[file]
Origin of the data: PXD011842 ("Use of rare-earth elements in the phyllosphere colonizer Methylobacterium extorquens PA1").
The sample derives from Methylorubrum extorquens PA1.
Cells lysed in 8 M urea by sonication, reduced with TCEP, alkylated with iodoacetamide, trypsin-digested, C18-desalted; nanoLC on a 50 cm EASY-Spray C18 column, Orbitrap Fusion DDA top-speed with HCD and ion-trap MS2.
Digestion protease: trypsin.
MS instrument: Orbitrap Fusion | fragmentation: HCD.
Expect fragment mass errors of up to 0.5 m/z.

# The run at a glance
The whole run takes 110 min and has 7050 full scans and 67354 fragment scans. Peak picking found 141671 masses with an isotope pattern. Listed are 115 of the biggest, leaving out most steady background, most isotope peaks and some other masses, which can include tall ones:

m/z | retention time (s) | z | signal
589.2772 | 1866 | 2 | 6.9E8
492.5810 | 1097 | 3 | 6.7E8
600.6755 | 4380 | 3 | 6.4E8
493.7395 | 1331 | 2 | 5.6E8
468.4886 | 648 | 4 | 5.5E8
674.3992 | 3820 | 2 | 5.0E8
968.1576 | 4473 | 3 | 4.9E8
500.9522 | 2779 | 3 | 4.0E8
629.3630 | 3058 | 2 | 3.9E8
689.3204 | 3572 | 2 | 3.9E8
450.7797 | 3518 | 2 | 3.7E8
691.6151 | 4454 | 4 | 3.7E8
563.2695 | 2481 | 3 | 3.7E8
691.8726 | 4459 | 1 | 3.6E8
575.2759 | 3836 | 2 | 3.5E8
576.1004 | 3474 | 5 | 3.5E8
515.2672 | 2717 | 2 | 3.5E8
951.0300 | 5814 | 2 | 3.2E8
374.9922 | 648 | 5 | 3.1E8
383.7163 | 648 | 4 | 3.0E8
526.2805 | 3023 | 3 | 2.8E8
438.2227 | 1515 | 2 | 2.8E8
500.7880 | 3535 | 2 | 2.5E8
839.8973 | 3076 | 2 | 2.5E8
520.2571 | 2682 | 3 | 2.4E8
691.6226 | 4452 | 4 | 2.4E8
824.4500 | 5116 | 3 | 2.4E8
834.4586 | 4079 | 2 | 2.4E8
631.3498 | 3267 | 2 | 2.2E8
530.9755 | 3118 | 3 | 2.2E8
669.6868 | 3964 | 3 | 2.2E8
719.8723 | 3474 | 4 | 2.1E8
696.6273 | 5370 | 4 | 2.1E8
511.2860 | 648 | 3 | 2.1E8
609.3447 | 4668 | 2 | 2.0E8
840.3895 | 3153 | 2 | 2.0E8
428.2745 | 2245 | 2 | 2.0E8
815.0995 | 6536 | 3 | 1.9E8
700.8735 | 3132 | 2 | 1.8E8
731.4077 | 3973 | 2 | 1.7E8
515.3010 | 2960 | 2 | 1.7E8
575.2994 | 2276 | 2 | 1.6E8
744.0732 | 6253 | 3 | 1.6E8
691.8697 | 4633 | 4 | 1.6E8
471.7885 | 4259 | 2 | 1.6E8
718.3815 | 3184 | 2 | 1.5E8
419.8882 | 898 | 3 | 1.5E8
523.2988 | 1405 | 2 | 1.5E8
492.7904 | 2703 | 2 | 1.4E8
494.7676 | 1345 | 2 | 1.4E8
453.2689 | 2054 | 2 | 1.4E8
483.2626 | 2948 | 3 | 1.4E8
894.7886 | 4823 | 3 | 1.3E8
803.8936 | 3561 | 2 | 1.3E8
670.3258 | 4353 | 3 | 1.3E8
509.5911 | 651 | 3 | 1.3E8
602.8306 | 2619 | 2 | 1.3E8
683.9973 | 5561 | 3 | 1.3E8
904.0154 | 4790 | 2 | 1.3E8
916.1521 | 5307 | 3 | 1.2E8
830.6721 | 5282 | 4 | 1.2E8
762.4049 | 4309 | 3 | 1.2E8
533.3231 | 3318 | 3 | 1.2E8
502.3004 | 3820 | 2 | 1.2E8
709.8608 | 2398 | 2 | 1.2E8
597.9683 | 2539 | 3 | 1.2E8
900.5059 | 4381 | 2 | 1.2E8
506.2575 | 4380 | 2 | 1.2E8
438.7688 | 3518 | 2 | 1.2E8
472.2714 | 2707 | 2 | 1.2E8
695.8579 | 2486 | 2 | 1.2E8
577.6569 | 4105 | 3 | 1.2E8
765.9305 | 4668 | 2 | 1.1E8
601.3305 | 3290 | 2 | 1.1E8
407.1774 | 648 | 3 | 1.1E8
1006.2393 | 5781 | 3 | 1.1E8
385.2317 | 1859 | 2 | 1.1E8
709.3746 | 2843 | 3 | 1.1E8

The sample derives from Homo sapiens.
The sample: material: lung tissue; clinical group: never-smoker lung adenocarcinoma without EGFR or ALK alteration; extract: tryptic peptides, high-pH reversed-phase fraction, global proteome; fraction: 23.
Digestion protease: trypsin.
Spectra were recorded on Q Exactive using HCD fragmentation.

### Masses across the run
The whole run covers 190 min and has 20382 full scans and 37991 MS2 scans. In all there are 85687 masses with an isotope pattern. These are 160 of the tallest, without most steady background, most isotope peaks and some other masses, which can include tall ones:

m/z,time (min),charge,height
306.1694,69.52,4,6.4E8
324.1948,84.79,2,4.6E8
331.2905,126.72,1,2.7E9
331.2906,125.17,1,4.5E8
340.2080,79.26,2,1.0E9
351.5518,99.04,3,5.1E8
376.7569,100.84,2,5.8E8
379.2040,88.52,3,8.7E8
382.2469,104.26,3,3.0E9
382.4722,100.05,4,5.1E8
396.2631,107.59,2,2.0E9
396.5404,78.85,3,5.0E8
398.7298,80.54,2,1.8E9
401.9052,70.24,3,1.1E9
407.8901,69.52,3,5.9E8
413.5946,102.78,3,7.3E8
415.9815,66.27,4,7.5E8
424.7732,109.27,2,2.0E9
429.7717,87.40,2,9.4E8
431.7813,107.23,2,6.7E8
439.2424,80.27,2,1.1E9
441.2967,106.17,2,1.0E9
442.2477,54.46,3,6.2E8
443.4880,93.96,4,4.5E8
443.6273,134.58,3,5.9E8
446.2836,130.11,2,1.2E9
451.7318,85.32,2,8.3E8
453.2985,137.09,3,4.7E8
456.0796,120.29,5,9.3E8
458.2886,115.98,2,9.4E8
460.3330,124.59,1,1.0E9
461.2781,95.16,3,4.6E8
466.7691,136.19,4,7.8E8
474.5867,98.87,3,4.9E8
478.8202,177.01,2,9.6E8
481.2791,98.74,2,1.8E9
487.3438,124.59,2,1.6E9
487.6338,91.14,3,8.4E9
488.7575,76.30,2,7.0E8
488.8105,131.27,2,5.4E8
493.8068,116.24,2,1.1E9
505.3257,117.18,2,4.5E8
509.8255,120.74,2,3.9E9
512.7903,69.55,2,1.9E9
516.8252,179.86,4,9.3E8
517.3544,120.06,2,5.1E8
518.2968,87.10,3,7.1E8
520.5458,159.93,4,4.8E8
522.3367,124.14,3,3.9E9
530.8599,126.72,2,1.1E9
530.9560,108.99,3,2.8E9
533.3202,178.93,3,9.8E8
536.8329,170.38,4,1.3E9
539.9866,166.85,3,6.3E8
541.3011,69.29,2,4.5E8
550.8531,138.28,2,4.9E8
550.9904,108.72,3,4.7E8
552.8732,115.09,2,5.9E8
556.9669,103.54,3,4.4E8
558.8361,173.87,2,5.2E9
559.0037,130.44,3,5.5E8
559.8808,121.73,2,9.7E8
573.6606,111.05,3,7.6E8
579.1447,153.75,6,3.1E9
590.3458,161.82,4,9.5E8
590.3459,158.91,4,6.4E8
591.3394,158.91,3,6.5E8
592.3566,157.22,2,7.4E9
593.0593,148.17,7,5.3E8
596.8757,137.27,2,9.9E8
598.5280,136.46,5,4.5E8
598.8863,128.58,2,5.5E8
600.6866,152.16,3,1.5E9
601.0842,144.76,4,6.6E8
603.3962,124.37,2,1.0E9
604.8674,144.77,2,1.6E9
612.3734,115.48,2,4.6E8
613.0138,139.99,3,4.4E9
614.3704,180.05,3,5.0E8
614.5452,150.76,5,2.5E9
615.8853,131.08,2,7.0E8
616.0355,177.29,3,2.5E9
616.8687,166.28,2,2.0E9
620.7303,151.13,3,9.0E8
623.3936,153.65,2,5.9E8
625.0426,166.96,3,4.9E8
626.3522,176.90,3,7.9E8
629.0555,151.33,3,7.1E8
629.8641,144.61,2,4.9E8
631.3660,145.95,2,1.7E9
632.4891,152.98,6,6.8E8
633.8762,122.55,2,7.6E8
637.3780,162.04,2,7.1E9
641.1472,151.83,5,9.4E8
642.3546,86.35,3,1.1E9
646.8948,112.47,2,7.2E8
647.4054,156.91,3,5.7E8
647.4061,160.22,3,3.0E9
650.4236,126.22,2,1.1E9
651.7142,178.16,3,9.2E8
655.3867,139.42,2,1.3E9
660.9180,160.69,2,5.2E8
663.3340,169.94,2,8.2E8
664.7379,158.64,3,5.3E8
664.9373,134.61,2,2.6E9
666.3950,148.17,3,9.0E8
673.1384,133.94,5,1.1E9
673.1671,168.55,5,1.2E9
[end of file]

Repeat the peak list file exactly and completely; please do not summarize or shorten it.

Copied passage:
Origin of the data: PXD011842 ("Use of rare-earth elements in the phyllosphere colonizer Methylobacterium extorquens PA1").
The sample derives from Methylorubrum extorquens PA1.
Cells lysed in 8 M urea by sonication, reduced with TCEP, alkylated with iodoacetamide, trypsin-digested, C18-desalted; nanoLC on a 50 cm EASY-Spray C18 column, Orbitrap Fusion DDA top-speed with HCD and ion-trap MS2.
Digestion protease: trypsin.
MS instrument: Orbitrap Fusion | fragmentation: HCD.
Expect fragment mass errors of up to 0.5 m/z.

# The run at a glance
The whole run takes 110 min and has 7050 full scans and 67354 fragment scans. Peak picking found 141671 masses with an isotope pattern. Listed are 115 of the biggest, leaving out most steady background, most isotope peaks and some other masses, which can include tall ones:

m/z | retention time (s) | z | signal
589.2772 | 1866 | 2 | 6.9E8
492.5810 | 1097 | 3 | 6.7E8
600.6755 | 4380 | 3 | 6.4E8
493.7395 | 1331 | 2 | 5.6E8
468.4886 | 648 | 4 | 5.5E8
674.3992 | 3820 | 2 | 5.0E8
968.1576 | 4473 | 3 | 4.9E8
500.9522 | 2779 | 3 | 4.0E8
629.3630 | 3058 | 2 | 3.9E8
689.3204 | 3572 | 2 | 3.9E8
450.7797 | 3518 | 2 | 3.7E8
691.6151 | 4454 | 4 | 3.7E8
563.2695 | 2481 | 3 | 3.7E8
691.8726 | 4459 | 1 | 3.6E8
575.2759 | 3836 | 2 | 3.5E8
576.1004 | 3474 | 5 | 3.5E8
515.2672 | 2717 | 2 | 3.5E8
951.0300 | 5814 | 2 | 3.2E8
374.9922 | 648 | 5 | 3.1E8
383.7163 | 648 | 4 | 3.0E8
526.2805 | 3023 | 3 | 2.8E8
438.2227 | 1515 | 2 | 2.8E8
500.7880 | 3535 | 2 | 2.5E8
839.8973 | 3076 | 2 | 2.5E8
520.2571 | 2682 | 3 | 2.4E8
691.6226 | 4452 | 4 | 2.4E8
824.4500 | 5116 | 3 | 2.4E8
834.4586 | 4079 | 2 | 2.4E8
631.3498 | 3267 | 2 | 2.2E8
530.9755 | 3118 | 3 | 2.2E8
669.6868 | 3964 | 3 | 2.2E8
719.8723 | 3474 | 4 | 2.1E8
696.6273 | 5370 | 4 | 2.1E8
511.2860 | 648 | 3 | 2.1E8
609.3447 | 4668 | 2 | 2.0E8
840.3895 | 3153 | 2 | 2.0E8
428.2745 | 2245 | 2 | 2.0E8
815.0995 | 6536 | 3 | 1.9E8
700.8735 | 3132 | 2 | 1.8E8
731.4077 | 3973 | 2 | 1.7E8
515.3010 | 2960 | 2 | 1.7E8
575.2994 | 2276 | 2 | 1.6E8
744.0732 | 6253 | 3 | 1.6E8
691.8697 | 4633 | 4 | 1.6E8
471.7885 | 4259 | 2 | 1.6E8
718.3815 | 3184 | 2 | 1.5E8
419.8882 | 898 | 3 | 1.5E8
523.2988 | 1405 | 2 | 1.5E8
492.7904 | 2703 | 2 | 1.4E8
494.7676 | 1345 | 2 | 1.4E8
453.2689 | 2054 | 2 | 1.4E8
483.2626 | 2948 | 3 | 1.4E8
894.7886 | 4823 | 3 | 1.3E8
803.8936 | 3561 | 2 | 1.3E8
670.3258 | 4353 | 3 | 1.3E8
509.5911 | 651 | 3 | 1.3E8
602.8306 | 2619 | 2 | 1.3E8
683.9973 | 5561 | 3 | 1.3E8
904.0154 | 4790 | 2 | 1.3E8
916.1521 | 5307 | 3 | 1.2E8
830.6721 | 5282 | 4 | 1.2E8
762.4049 | 4309 | 3 | 1.2E8
533.3231 | 3318 | 3 | 1.2E8
502.3004 | 3820 | 2 | 1.2E8
709.8608 | 2398 | 2 | 1.2E8
597.9683 | 2539 | 3 | 1.2E8
900.5059 | 4381 | 2 | 1.2E8
506.2575 | 4380 | 2 | 1.2E8
438.7688 | 3518 | 2 | 1.2E8
472.2714 | 2707 | 2 | 1.2E8
695.8579 | 2486 | 2 | 1.2E8
577.6569 | 4105 | 3 | 1.2E8
765.9305 | 4668 | 2 | 1.1E8
601.3305 | 3290 | 2 | 1.1E8
407.1774 | 648 | 3 | 1.1E8
1006.2393 | 5781 | 3 | 1.1E8
385.2317 | 1859 | 2 | 1.1E8
709.3746 | 2843 | 3 | 1.1E8

The sample derives from Homo sapiens.
The sample: material: lung tissue; clinical group: never-smoker lung adenocarcinoma without EGFR or ALK alteration; extract: tryptic peptides, high-pH reversed-phase fraction, global proteome; fraction: 23.
Digestion protease: trypsin.
Spectra were recorded on Q Exactive using HCD fragmentation.

### Masses across the run
The whole run covers 190 min and has 20382 full scans and 37991 MS2 scans. In all there are 85687 masses with an isotope pattern. These are 160 of the tallest, without most steady background, most isotope peaks and some other masses, which can include tall ones:

m/z,time (min),charge,height
306.1694,69.52,4,6.4E8
324.1948,84.79,2,4.6E8
331.2905,126.72,1,2.7E9
331.2906,125.17,1,4.5E8
340.2080,79.26,2,1.0E9
351.5518,99.04,3,5.1E8
376.7569,100.84,2,5.8E8
379.2040,88.52,3,8.7E8
382.2469,104.26,3,3.0E9
382.4722,100.05,4,5.1E8
396.2631,107.59,2,2.0E9
396.5404,78.85,3,5.0E8
398.7298,80.54,2,1.8E9
401.9052,70.24,3,1.1E9
407.8901,69.52,3,5.9E8
413.5946,102.78,3,7.3E8
415.9815,66.27,4,7.5E8
424.7732,109.27,2,2.0E9
429.7717,87.40,2,9.4E8
431.7813,107.23,2,6.7E8
439.2424,80.27,2,1.1E9
441.2967,106.17,2,1.0E9
442.2477,54.46,3,6.2E8
443.4880,93.96,4,4.5E8
443.6273,134.58,3,5.9E8
446.2836,130.11,2,1.2E9
451.7318,85.32,2,8.3E8
453.2985,137.09,3,4.7E8
456.0796,120.29,5,9.3E8
458.2886,115.98,2,9.4E8
460.3330,124.59,1,1.0E9
461.2781,95.16,3,4.6E8
466.7691,136.19,4,7.8E8
474.5867,98.87,3,4.9E8
478.8202,177.01,2,9.6E8
481.2791,98.74,2,1.8E9
487.3438,124.59,2,1.6E9
487.6338,91.14,3,8.4E9
488.7575,76.30,2,7.0E8
488.8105,131.27,2,5.4E8
493.8068,116.24,2,1.1E9
505.3257,117.18,2,4.5E8
509.8255,120.74,2,3.9E9
512.7903,69.55,2,1.9E9
516.8252,179.86,4,9.3E8
517.3544,120.06,2,5.1E8
518.2968,87.10,3,7.1E8
520.5458,159.93,4,4.8E8
522.3367,124.14,3,3.9E9
530.8599,126.72,2,1.1E9
530.9560,108.99,3,2.8E9
533.3202,178.93,3,9.8E8
536.8329,170.38,4,1.3E9
539.9866,166.85,3,6.3E8
541.3011,69.29,2,4.5E8
550.8531,138.28,2,4.9E8
550.9904,108.72,3,4.7E8
552.8732,115.09,2,5.9E8
556.9669,103.54,3,4.4E8
558.8361,173.87,2,5.2E9
559.0037,130.44,3,5.5E8
559.8808,121.73,2,9.7E8
573.6606,111.05,3,7.6E8
579.1447,153.75,6,3.1E9
590.3458,161.82,4,9.5E8
590.3459,158.91,4,6.4E8
591.3394,158.91,3,6.5E8
592.3566,157.22,2,7.4E9
593.0593,148.17,7,5.3E8
596.8757,137.27,2,9.9E8
598.5280,136.46,5,4.5E8
598.8863,128.58,2,5.5E8
600.6866,152.16,3,1.5E9
601.0842,144.76,4,6.6E8
603.3962,124.37,2,1.0E9
604.8674,144.77,2,1.6E9
612.3734,115.48,2,4.6E8
613.0138,139.99,3,4.4E9
614.3704,180.05,3,5.0E8
614.5452,150.76,5,2.5E9
615.8853,131.08,2,7.0E8
616.0355,177.29,3,2.5E9
616.8687,166.28,2,2.0E9
620.7303,151.13,3,9.0E8
623.3936,153.65,2,5.9E8
625.0426,166.96,3,4.9E8
626.3522,176.90,3,7.9E8
629.0555,151.33,3,7.1E8
629.8641,144.61,2,4.9E8
631.3660,145.95,2,1.7E9
632.4891,152.98,6,6.8E8
633.8762,122.55,2,7.6E8
637.3780,162.04,2,7.1E9
641.1472,151.83,5,9.4E8
642.3546,86.35,3,1.1E9
646.8948,112.47,2,7.2E8
647.4054,156.91,3,5.7E8
647.4061,160.22,3,3.0E9
650.4236,126.22,2,1.1E9
651.7142,178.16,3,9.2E8
655.3867,139.42,2,1.3E9
660.9180,160.69,2,5.2E8
663.3340,169.94,2,8.2E8
664.7379,158.64,3,5.3E8
664.9373,134.61,2,2.6E9
666.3950,148.17,3,9.0E8
673.1384,133.94,5,1.1E9
673.1671,168.55,5,1.2E9